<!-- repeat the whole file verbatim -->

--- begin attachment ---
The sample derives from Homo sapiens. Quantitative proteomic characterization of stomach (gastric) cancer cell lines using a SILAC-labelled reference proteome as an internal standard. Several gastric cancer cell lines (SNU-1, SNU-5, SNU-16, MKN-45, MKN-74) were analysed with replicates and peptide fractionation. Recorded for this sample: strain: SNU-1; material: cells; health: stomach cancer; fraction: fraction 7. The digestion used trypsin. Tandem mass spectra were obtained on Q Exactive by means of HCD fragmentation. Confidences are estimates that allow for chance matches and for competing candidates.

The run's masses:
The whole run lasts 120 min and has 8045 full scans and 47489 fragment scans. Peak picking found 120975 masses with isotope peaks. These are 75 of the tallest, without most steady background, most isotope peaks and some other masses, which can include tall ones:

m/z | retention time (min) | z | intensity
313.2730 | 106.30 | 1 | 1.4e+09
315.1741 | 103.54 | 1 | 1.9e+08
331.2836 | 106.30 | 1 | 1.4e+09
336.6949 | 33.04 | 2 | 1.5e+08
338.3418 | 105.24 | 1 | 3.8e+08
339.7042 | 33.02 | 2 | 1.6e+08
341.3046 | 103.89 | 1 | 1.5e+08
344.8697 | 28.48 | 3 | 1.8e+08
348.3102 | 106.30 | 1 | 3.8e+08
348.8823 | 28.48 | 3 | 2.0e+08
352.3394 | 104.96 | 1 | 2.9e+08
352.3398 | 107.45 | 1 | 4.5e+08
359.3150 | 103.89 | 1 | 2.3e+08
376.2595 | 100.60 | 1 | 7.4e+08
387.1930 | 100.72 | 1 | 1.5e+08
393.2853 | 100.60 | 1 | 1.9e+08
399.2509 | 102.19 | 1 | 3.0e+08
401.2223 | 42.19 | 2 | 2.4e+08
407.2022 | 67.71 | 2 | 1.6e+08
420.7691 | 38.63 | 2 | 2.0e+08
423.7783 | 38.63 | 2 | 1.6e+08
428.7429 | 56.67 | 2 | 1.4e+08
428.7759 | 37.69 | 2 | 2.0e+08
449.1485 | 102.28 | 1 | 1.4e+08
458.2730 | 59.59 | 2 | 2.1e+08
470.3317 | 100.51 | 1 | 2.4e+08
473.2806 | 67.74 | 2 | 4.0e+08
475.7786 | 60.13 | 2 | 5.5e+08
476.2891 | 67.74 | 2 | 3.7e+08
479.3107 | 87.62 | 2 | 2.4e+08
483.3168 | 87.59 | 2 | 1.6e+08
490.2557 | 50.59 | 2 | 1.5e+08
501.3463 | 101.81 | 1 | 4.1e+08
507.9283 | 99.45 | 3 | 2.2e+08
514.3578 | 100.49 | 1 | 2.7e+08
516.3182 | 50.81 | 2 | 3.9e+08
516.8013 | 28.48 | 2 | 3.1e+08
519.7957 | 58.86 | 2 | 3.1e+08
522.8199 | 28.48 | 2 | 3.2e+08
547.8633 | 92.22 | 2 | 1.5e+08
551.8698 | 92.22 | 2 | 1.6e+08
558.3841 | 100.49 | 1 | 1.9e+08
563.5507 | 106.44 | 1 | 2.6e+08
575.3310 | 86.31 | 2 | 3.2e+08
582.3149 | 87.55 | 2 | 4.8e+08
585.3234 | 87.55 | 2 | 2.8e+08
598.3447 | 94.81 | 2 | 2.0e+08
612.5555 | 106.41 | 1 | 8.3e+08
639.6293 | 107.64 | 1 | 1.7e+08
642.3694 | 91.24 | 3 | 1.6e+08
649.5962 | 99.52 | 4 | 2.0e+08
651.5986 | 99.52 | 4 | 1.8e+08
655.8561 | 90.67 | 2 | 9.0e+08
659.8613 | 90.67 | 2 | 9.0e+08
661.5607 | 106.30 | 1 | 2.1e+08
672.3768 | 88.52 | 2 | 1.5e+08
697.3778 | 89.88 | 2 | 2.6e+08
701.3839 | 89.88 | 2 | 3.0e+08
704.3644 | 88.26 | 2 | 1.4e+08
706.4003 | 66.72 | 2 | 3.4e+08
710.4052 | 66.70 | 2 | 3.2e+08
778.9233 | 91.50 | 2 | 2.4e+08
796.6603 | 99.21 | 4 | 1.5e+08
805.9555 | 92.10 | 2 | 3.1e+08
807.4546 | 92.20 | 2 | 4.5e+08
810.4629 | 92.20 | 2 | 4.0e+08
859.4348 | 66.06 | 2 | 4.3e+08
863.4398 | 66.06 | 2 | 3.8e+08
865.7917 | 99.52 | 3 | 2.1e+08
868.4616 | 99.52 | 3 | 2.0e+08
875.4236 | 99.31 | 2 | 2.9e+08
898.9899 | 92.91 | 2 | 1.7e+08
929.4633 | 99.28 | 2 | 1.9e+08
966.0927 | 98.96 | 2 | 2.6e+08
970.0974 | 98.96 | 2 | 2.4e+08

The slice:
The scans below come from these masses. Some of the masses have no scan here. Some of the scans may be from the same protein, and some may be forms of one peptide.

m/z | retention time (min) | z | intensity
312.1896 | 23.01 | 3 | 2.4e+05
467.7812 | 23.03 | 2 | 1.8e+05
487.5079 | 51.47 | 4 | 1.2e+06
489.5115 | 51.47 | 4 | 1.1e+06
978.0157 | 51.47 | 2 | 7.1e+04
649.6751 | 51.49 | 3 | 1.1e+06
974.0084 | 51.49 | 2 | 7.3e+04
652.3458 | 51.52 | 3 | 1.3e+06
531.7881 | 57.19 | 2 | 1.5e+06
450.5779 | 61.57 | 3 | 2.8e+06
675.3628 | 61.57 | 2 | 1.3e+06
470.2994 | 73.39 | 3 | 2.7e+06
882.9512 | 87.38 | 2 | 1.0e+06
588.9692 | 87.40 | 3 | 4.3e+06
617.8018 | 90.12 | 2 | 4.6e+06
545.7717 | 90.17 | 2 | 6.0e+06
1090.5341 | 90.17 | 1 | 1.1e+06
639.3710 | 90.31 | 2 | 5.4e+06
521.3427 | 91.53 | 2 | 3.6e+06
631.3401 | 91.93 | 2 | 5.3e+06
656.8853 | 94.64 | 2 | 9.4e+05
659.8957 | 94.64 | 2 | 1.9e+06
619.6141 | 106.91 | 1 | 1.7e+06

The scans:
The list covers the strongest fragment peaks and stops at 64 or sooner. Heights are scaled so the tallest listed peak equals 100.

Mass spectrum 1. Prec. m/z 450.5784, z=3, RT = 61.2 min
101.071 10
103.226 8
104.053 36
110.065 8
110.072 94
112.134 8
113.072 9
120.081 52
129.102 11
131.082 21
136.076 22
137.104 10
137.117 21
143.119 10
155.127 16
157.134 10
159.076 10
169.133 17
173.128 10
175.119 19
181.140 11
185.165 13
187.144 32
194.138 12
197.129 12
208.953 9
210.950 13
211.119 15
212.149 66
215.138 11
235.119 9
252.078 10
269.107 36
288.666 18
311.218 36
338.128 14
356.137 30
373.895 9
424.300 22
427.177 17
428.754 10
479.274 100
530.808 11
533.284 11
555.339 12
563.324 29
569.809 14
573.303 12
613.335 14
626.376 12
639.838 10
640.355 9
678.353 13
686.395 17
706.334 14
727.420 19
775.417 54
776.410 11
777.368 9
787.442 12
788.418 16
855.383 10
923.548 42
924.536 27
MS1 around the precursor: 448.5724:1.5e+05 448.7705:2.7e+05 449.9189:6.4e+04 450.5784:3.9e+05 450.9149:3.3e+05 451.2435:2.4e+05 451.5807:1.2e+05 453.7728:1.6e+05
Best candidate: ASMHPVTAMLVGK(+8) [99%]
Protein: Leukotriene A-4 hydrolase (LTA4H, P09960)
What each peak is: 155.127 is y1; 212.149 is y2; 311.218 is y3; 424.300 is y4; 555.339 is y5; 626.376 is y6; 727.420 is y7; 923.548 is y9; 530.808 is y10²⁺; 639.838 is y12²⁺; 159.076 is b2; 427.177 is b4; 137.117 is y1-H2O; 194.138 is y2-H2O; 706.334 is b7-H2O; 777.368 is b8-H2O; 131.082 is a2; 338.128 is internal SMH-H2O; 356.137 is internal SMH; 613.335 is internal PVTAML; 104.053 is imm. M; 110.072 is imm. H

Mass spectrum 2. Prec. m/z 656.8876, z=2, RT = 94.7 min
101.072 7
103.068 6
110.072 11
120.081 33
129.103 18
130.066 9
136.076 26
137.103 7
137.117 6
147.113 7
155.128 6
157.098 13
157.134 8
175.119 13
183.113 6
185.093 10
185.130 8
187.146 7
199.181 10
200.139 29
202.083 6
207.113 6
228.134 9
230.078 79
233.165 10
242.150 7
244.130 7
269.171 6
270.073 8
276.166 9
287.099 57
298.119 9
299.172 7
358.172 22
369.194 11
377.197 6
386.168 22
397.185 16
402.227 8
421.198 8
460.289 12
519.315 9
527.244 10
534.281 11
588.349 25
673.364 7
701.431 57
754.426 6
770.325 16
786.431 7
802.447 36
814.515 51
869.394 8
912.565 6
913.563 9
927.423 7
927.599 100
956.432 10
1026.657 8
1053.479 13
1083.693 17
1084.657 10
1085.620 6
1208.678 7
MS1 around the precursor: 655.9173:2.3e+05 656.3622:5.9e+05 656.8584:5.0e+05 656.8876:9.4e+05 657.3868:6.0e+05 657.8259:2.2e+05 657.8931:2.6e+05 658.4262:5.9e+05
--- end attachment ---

The sample derives from Homo sapiens. Quantitative proteomic characterization of stomach (gastric) cancer cell lines using a SILAC-labelled reference proteome as an internal standard. Several gastric cancer cell lines (SNU-1, SNU-5, SNU-16, MKN-45, MKN-74) were analysed with replicates and peptide fractionation. Recorded for this sample: strain: SNU-1; material: cells; health: stomach cancer; fraction: fraction 7. The digestion used trypsin. Tandem mass spectra were obtained on Q Exactive by means of HCD fragmentation. Confidences are estimates that allow for chance matches and for competing candidates.

The run's masses:
The whole run lasts 120 min and has 8045 full scans and 47489 fragment scans. Peak picking found 120975 masses with isotope peaks. These are 75 of the tallest, without most steady background, most isotope peaks and some other masses, which can include tall ones:

m/z | retention time (min) | z | intensity
313.2730 | 106.30 | 1 | 1.4e+09
315.1741 | 103.54 | 1 | 1.9e+08
331.2836 | 106.30 | 1 | 1.4e+09
336.6949 | 33.04 | 2 | 1.5e+08
338.3418 | 105.24 | 1 | 3.8e+08
339.7042 | 33.02 | 2 | 1.6e+08
341.3046 | 103.89 | 1 | 1.5e+08
344.8697 | 28.48 | 3 | 1.8e+08
348.3102 | 106.30 | 1 | 3.8e+08
348.8823 | 28.48 | 3 | 2.0e+08
352.3394 | 104.96 | 1 | 2.9e+08
352.3398 | 107.45 | 1 | 4.5e+08
359.3150 | 103.89 | 1 | 2.3e+08
376.2595 | 100.60 | 1 | 7.4e+08
387.1930 | 100.72 | 1 | 1.5e+08
393.2853 | 100.60 | 1 | 1.9e+08
399.2509 | 102.19 | 1 | 3.0e+08
401.2223 | 42.19 | 2 | 2.4e+08
407.2022 | 67.71 | 2 | 1.6e+08
420.7691 | 38.63 | 2 | 2.0e+08
423.7783 | 38.63 | 2 | 1.6e+08
428.7429 | 56.67 | 2 | 1.4e+08
428.7759 | 37.69 | 2 | 2.0e+08
449.1485 | 102.28 | 1 | 1.4e+08
458.2730 | 59.59 | 2 | 2.1e+08
470.3317 | 100.51 | 1 | 2.4e+08
473.2806 | 67.74 | 2 | 4.0e+08
475.7786 | 60.13 | 2 | 5.5e+08
476.2891 | 67.74 | 2 | 3.7e+08
479.3107 | 87.62 | 2 | 2.4e+08
483.3168 | 87.59 | 2 | 1.6e+08
490.2557 | 50.59 | 2 | 1.5e+08
501.3463 | 101.81 | 1 | 4.1e+08
507.9283 | 99.45 | 3 | 2.2e+08
514.3578 | 100.49 | 1 | 2.7e+08
516.3182 | 50.81 | 2 | 3.9e+08
516.8013 | 28.48 | 2 | 3.1e+08
519.7957 | 58.86 | 2 | 3.1e+08
522.8199 | 28.48 | 2 | 3.2e+08
547.8633 | 92.22 | 2 | 1.5e+08
551.8698 | 92.22 | 2 | 1.6e+08
558.3841 | 100.49 | 1 | 1.9e+08
563.5507 | 106.44 | 1 | 2.6e+08
575.3310 | 86.31 | 2 | 3.2e+08
582.3149 | 87.55 | 2 | 4.8e+08
585.3234 | 87.55 | 2 | 2.8e+08
598.3447 | 94.81 | 2 | 2.0e+08
612.5555 | 106.41 | 1 | 8.3e+08
639.6293 | 107.64 | 1 | 1.7e+08
642.3694 | 91.24 | 3 | 1.6e+08
649.5962 | 99.52 | 4 | 2.0e+08
651.5986 | 99.52 | 4 | 1.8e+08
655.8561 | 90.67 | 2 | 9.0e+08
659.8613 | 90.67 | 2 | 9.0e+08
661.5607 | 106.30 | 1 | 2.1e+08
672.3768 | 88.52 | 2 | 1.5e+08
697.3778 | 89.88 | 2 | 2.6e+08
701.3839 | 89.88 | 2 | 3.0e+08
704.3644 | 88.26 | 2 | 1.4e+08
706.4003 | 66.72 | 2 | 3.4e+08
710.4052 | 66.70 | 2 | 3.2e+08
778.9233 | 91.50 | 2 | 2.4e+08
796.6603 | 99.21 | 4 | 1.5e+08
805.9555 | 92.10 | 2 | 3.1e+08
807.4546 | 92.20 | 2 | 4.5e+08
810.4629 | 92.20 | 2 | 4.0e+08
859.4348 | 66.06 | 2 | 4.3e+08
863.4398 | 66.06 | 2 | 3.8e+08
865.7917 | 99.52 | 3 | 2.1e+08
868.4616 | 99.52 | 3 | 2.0e+08
875.4236 | 99.31 | 2 | 2.9e+08
898.9899 | 92.91 | 2 | 1.7e+08
929.4633 | 99.28 | 2 | 1.9e+08
966.0927 | 98.96 | 2 | 2.6e+08
970.0974 | 98.96 | 2 | 2.4e+08

The slice:
The scans below come from these masses. Some of the masses have no scan here. Some of the scans may be from the same protein, and some may be forms of one peptide.

m/z | retention time (min) | z | intensity
312.1896 | 23.01 | 3 | 2.4e+05
467.7812 | 23.03 | 2 | 1.8e+05
487.5079 | 51.47 | 4 | 1.2e+06
489.5115 | 51.47 | 4 | 1.1e+06
978.0157 | 51.47 | 2 | 7.1e+04
649.6751 | 51.49 | 3 | 1.1e+06
974.0084 | 51.49 | 2 | 7.3e+04
652.3458 | 51.52 | 3 | 1.3e+06
531.7881 | 57.19 | 2 | 1.5e+06
450.5779 | 61.57 | 3 | 2.8e+06
675.3628 | 61.57 | 2 | 1.3e+06
470.2994 | 73.39 | 3 | 2.7e+06
882.9512 | 87.38 | 2 | 1.0e+06
588.9692 | 87.40 | 3 | 4.3e+06
617.8018 | 90.12 | 2 | 4.6e+06
545.7717 | 90.17 | 2 | 6.0e+06
1090.5341 | 90.17 | 1 | 1.1e+06
639.3710 | 90.31 | 2 | 5.4e+06
521.3427 | 91.53 | 2 | 3.6e+06
631.3401 | 91.93 | 2 | 5.3e+06
656.8853 | 94.64 | 2 | 9.4e+05
659.8957 | 94.64 | 2 | 1.9e+06
619.6141 | 106.91 | 1 | 1.7e+06

The scans:
The list covers the strongest fragment peaks and stops at 64 or sooner. Heights are scaled so the tallest listed peak equals 100.

Mass spectrum 1. Prec. m/z 450.5784, z=3, RT = 61.2 min
101.071 10
103.226 8
104.053 36
110.065 8
110.072 94
112.134 8
113.072 9
120.081 52
129.102 11
131.082 21
136.076 22
137.104 10
137.117 21
143.119 10
155.127 16
157.134 10
159.076 10
169.133 17
173.128 10
175.119 19
181.140 11
185.165 13
187.144 32
194.138 12
197.129 12
208.953 9
210.950 13
211.119 15
212.149 66
215.138 11
235.119 9
252.078 10
269.107 36
288.666 18
311.218 36
338.128 14
356.137 30
373.895 9
424.300 22
427.177 17
428.754 10
479.274 100
530.808 11
533.284 11
555.339 12
563.324 29
569.809 14
573.303 12
613.335 14
626.376 12
639.838 10
640.355 9
678.353 13
686.395 17
706.334 14
727.420 19
775.417 54
776.410 11
777.368 9
787.442 12
788.418 16
855.383 10
923.548 42
924.536 27
MS1 around the precursor: 448.5724:1.5e+05 448.7705:2.7e+05 449.9189:6.4e+04 450.5784:3.9e+05 450.9149:3.3e+05 451.2435:2.4e+05 451.5807:1.2e+05 453.7728:1.6e+05
Best candidate: ASMHPVTAMLVGK(+8) [99%]
Protein: Leukotriene A-4 hydrolase (LTA4H, P09960)
What each peak is: 155.127 is y1; 212.149 is y2; 311.218 is y3; 424.300 is y4; 555.339 is y5; 626.376 is y6; 727.420 is y7; 923.548 is y9; 530.808 is y10²⁺; 639.838 is y12²⁺; 159.076 is b2; 427.177 is b4; 137.117 is y1-H2O; 194.138 is y2-H2O; 706.334 is b7-H2O; 777.368 is b8-H2O; 131.082 is a2; 338.128 is internal SMH-H2O; 356.137 is internal SMH; 613.335 is internal PVTAML; 104.053 is imm. M; 110.072 is imm. H

Mass spectrum 2. Prec. m/z 656.8876, z=2, RT = 94.7 min
101.072 7
103.068 6
110.072 11
120.081 33
129.103 18
130.066 9
136.076 26
137.103 7
137.117 6
147.113 7
155.128 6
157.098 13
157.134 8
175.119 13
183.113 6
185.093 10
185.130 8
187.146 7
199.181 10
200.139 29
202.083 6
207.113 6
228.134 9
230.078 79
233.165 10
242.150 7
244.130 7
269.171 6
270.073 8
276.166 9
287.099 57
298.119 9
299.172 7
358.172 22
369.194 11
377.197 6
386.168 22
397.185 16
402.227 8
421.198 8
460.289 12
519.315 9
527.244 10
534.281 11
588.349 25
673.364 7
701.431 57
754.426 6
770.325 16
786.431 7
802.447 36
814.515 51
869.394 8
912.565 6
913.563 9
927.423 7
927.599 100
956.432 10
1026.657 8
1053.479 13
1083.693 17
1084.657 10
1085.620 6
1208.678 7
MS1 around the precursor: 655.9173:2.3e+05 656.3622:5.9e+05 656.8584:5.0e+05 656.8876:9.4e+05 657.3868:6.0e+05 657.8259:2.2e+05 657.8931:2.6e+05 658.4262:5.9e+05